Dupuytren contracture treatment to be effective must be followed aggressively and faithfully because DC is a stubborn problem that defies successful treatment.  Be prepared to spend time and effort to build up the strength of the immune response if you wish to earn any level of correction.  It can be done; I talk to people everyday who are doing it.

I would be pleased to answer any specific questions you have about Alternative Medicine treatment of the hand lump and finger contractures that plague you. Simply send your question at the end of this blog post.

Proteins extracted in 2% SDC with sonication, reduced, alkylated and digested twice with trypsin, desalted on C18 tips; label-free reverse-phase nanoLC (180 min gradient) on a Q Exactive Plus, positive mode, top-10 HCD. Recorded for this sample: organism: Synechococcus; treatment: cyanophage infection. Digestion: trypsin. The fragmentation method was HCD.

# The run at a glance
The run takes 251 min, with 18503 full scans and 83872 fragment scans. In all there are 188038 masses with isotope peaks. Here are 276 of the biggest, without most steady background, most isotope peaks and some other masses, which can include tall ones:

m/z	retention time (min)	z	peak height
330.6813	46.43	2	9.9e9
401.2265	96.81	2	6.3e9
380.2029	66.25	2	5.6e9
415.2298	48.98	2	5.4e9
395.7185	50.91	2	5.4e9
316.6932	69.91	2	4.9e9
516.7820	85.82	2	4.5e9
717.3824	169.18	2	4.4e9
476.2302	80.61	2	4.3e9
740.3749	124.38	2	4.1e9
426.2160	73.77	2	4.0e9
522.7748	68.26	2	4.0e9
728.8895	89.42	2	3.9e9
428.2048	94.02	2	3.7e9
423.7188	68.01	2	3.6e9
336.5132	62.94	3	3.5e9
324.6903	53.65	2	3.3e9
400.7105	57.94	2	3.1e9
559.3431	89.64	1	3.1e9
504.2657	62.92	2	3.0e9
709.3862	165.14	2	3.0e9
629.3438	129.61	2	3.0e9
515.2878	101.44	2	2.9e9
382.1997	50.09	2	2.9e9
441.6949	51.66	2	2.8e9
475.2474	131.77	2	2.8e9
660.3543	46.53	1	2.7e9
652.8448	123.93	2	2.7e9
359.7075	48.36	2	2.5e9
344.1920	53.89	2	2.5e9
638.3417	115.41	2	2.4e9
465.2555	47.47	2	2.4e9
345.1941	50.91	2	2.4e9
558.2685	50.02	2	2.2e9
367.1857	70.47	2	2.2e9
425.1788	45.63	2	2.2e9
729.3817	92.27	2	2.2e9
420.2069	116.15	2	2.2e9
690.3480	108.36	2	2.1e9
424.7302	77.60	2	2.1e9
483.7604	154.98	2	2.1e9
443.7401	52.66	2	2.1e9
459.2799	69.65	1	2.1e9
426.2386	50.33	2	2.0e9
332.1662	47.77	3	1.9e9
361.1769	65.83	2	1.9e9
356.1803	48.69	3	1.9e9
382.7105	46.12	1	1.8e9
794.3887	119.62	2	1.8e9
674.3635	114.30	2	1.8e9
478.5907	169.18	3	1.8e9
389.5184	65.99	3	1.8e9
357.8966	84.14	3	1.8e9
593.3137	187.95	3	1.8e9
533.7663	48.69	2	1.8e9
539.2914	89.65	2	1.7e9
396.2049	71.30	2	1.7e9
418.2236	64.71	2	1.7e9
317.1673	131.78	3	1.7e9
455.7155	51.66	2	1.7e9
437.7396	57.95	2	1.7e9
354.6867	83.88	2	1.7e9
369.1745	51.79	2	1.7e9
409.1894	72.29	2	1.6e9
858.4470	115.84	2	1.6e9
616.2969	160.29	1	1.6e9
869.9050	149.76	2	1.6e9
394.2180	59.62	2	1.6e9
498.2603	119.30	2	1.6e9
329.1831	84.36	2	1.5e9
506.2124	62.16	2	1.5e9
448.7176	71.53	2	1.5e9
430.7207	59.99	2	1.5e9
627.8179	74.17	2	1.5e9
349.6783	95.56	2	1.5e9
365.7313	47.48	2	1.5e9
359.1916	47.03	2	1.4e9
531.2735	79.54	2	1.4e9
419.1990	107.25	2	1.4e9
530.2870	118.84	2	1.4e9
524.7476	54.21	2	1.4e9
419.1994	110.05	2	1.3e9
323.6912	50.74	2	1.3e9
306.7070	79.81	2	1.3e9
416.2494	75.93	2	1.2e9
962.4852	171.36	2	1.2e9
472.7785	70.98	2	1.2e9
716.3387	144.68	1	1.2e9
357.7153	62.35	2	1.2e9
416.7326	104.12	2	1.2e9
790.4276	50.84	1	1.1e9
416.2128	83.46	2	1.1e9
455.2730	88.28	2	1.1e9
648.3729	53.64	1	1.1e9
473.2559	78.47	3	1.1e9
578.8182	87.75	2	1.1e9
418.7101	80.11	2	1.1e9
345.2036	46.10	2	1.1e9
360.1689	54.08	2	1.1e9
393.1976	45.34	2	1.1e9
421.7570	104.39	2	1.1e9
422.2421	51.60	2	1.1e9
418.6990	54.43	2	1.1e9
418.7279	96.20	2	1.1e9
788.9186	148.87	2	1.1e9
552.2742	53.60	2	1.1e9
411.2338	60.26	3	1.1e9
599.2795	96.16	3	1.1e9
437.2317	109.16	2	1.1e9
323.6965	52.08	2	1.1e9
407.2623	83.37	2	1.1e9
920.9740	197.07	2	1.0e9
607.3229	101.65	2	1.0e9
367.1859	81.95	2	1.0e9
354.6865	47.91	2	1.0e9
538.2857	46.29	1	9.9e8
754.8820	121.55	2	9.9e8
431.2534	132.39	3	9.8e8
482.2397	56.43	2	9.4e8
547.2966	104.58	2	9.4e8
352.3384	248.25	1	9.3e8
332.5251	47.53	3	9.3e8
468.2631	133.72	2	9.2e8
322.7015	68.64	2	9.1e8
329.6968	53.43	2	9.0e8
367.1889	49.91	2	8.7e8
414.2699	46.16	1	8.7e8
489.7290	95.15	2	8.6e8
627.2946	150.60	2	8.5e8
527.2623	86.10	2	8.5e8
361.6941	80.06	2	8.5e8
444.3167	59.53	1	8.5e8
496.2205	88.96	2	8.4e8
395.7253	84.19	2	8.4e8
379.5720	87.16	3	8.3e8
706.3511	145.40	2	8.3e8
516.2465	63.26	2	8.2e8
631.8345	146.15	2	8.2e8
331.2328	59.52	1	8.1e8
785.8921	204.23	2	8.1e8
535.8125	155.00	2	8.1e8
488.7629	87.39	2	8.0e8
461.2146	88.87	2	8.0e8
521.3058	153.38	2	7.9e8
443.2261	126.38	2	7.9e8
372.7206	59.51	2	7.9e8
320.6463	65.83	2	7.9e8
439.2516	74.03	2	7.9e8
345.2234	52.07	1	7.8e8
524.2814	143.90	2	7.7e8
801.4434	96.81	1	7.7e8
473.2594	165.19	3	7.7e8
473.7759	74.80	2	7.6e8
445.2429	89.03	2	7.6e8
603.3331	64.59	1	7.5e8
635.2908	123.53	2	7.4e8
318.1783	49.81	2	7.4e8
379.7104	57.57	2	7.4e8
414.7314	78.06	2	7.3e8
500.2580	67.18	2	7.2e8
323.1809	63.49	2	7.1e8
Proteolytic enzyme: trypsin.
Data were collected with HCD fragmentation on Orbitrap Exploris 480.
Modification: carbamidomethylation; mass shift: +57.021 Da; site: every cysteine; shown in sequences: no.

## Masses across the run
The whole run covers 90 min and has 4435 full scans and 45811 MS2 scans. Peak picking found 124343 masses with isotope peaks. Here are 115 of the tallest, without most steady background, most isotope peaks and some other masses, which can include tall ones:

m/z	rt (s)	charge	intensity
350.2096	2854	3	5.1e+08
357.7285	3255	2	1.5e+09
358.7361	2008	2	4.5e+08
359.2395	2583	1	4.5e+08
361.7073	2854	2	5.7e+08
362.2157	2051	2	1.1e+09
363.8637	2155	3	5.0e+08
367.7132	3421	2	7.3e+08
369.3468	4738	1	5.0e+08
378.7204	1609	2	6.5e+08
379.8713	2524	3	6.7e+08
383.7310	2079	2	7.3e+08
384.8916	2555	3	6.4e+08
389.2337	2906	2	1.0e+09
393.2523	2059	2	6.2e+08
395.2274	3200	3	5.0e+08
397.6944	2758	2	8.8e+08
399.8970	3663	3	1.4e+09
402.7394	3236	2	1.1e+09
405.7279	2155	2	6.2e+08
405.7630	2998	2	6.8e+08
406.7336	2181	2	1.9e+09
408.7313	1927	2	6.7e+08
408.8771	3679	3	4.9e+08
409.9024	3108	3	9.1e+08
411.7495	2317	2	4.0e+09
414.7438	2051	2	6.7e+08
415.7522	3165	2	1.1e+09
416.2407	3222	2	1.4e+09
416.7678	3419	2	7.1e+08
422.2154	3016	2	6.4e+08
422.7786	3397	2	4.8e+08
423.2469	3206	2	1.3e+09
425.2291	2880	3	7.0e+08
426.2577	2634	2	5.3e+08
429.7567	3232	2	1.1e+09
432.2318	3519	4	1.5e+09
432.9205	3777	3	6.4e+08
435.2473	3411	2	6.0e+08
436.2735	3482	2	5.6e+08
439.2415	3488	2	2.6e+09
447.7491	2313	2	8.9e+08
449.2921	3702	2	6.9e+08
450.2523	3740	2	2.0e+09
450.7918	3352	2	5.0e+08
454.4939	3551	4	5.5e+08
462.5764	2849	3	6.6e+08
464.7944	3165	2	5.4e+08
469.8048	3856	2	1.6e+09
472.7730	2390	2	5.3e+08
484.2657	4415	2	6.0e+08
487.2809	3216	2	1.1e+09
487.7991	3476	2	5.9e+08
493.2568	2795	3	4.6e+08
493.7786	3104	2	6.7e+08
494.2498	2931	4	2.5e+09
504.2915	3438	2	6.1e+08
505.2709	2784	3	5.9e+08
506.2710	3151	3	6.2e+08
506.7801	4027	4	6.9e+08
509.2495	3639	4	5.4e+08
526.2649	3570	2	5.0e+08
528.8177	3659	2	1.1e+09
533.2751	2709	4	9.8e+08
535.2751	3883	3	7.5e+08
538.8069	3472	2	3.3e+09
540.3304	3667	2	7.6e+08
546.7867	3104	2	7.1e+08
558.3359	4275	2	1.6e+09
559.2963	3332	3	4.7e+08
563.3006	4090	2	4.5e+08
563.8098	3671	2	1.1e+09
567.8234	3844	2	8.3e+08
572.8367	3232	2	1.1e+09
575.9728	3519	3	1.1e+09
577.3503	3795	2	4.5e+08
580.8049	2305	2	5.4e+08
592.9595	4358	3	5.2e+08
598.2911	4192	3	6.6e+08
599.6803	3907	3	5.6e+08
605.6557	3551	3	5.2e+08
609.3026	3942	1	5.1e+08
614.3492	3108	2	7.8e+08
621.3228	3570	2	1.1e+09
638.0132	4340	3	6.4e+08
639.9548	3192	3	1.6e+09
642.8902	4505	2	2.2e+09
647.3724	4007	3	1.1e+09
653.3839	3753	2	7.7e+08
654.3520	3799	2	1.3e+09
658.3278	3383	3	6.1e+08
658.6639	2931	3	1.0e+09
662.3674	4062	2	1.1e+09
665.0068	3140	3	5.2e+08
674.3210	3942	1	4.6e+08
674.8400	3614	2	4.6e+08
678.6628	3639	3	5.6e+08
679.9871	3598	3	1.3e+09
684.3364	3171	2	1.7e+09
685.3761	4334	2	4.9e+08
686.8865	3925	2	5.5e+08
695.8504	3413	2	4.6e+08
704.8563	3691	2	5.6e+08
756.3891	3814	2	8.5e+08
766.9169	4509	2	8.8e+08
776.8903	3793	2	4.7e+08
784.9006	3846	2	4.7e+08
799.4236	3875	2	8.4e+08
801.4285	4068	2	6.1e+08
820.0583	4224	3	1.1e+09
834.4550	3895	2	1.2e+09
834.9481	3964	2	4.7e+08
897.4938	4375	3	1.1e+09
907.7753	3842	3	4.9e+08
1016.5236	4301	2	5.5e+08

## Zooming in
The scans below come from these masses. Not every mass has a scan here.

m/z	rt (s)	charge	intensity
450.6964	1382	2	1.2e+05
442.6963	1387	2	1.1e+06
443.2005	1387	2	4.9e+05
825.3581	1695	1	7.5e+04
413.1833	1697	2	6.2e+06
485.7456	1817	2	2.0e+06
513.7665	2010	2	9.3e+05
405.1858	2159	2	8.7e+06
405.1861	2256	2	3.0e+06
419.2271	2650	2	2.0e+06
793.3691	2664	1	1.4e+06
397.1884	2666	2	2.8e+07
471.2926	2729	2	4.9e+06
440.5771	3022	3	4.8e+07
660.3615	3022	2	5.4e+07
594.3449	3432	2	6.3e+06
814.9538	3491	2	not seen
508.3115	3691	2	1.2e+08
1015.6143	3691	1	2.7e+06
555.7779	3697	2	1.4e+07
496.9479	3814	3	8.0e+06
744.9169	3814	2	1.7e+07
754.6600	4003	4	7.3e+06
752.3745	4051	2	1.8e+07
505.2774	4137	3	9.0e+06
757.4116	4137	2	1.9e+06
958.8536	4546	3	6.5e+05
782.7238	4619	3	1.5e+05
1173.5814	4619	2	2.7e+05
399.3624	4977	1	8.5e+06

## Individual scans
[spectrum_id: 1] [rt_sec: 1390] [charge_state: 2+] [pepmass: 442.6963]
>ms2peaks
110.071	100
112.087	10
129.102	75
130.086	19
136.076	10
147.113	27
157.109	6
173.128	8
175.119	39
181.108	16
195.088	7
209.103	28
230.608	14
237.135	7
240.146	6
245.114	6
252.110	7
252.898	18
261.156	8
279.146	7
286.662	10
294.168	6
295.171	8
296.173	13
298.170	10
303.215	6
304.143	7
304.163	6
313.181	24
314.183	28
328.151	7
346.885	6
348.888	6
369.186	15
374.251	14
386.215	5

I have worked with hundreds and hundreds of cases of DC, some mild and some severe, some just a few months and a few more than 10 years old.  Because of this I know that success against Dupuytren treatment success seems not to be determined by how bad the problem is at the start of care or how soon you start treatment; success seems to be primarily determined by intensity of effort.

You do not have to feel like a victim if you are working to improve your health and immune response against the presence of this foreign tissue.

The DCI website offers ideas and information about natural healing of Dupuytren you will not find elsewhere.  For help and ideas that you are not now getting, please send an email to contact@dupuytrens-contracture.com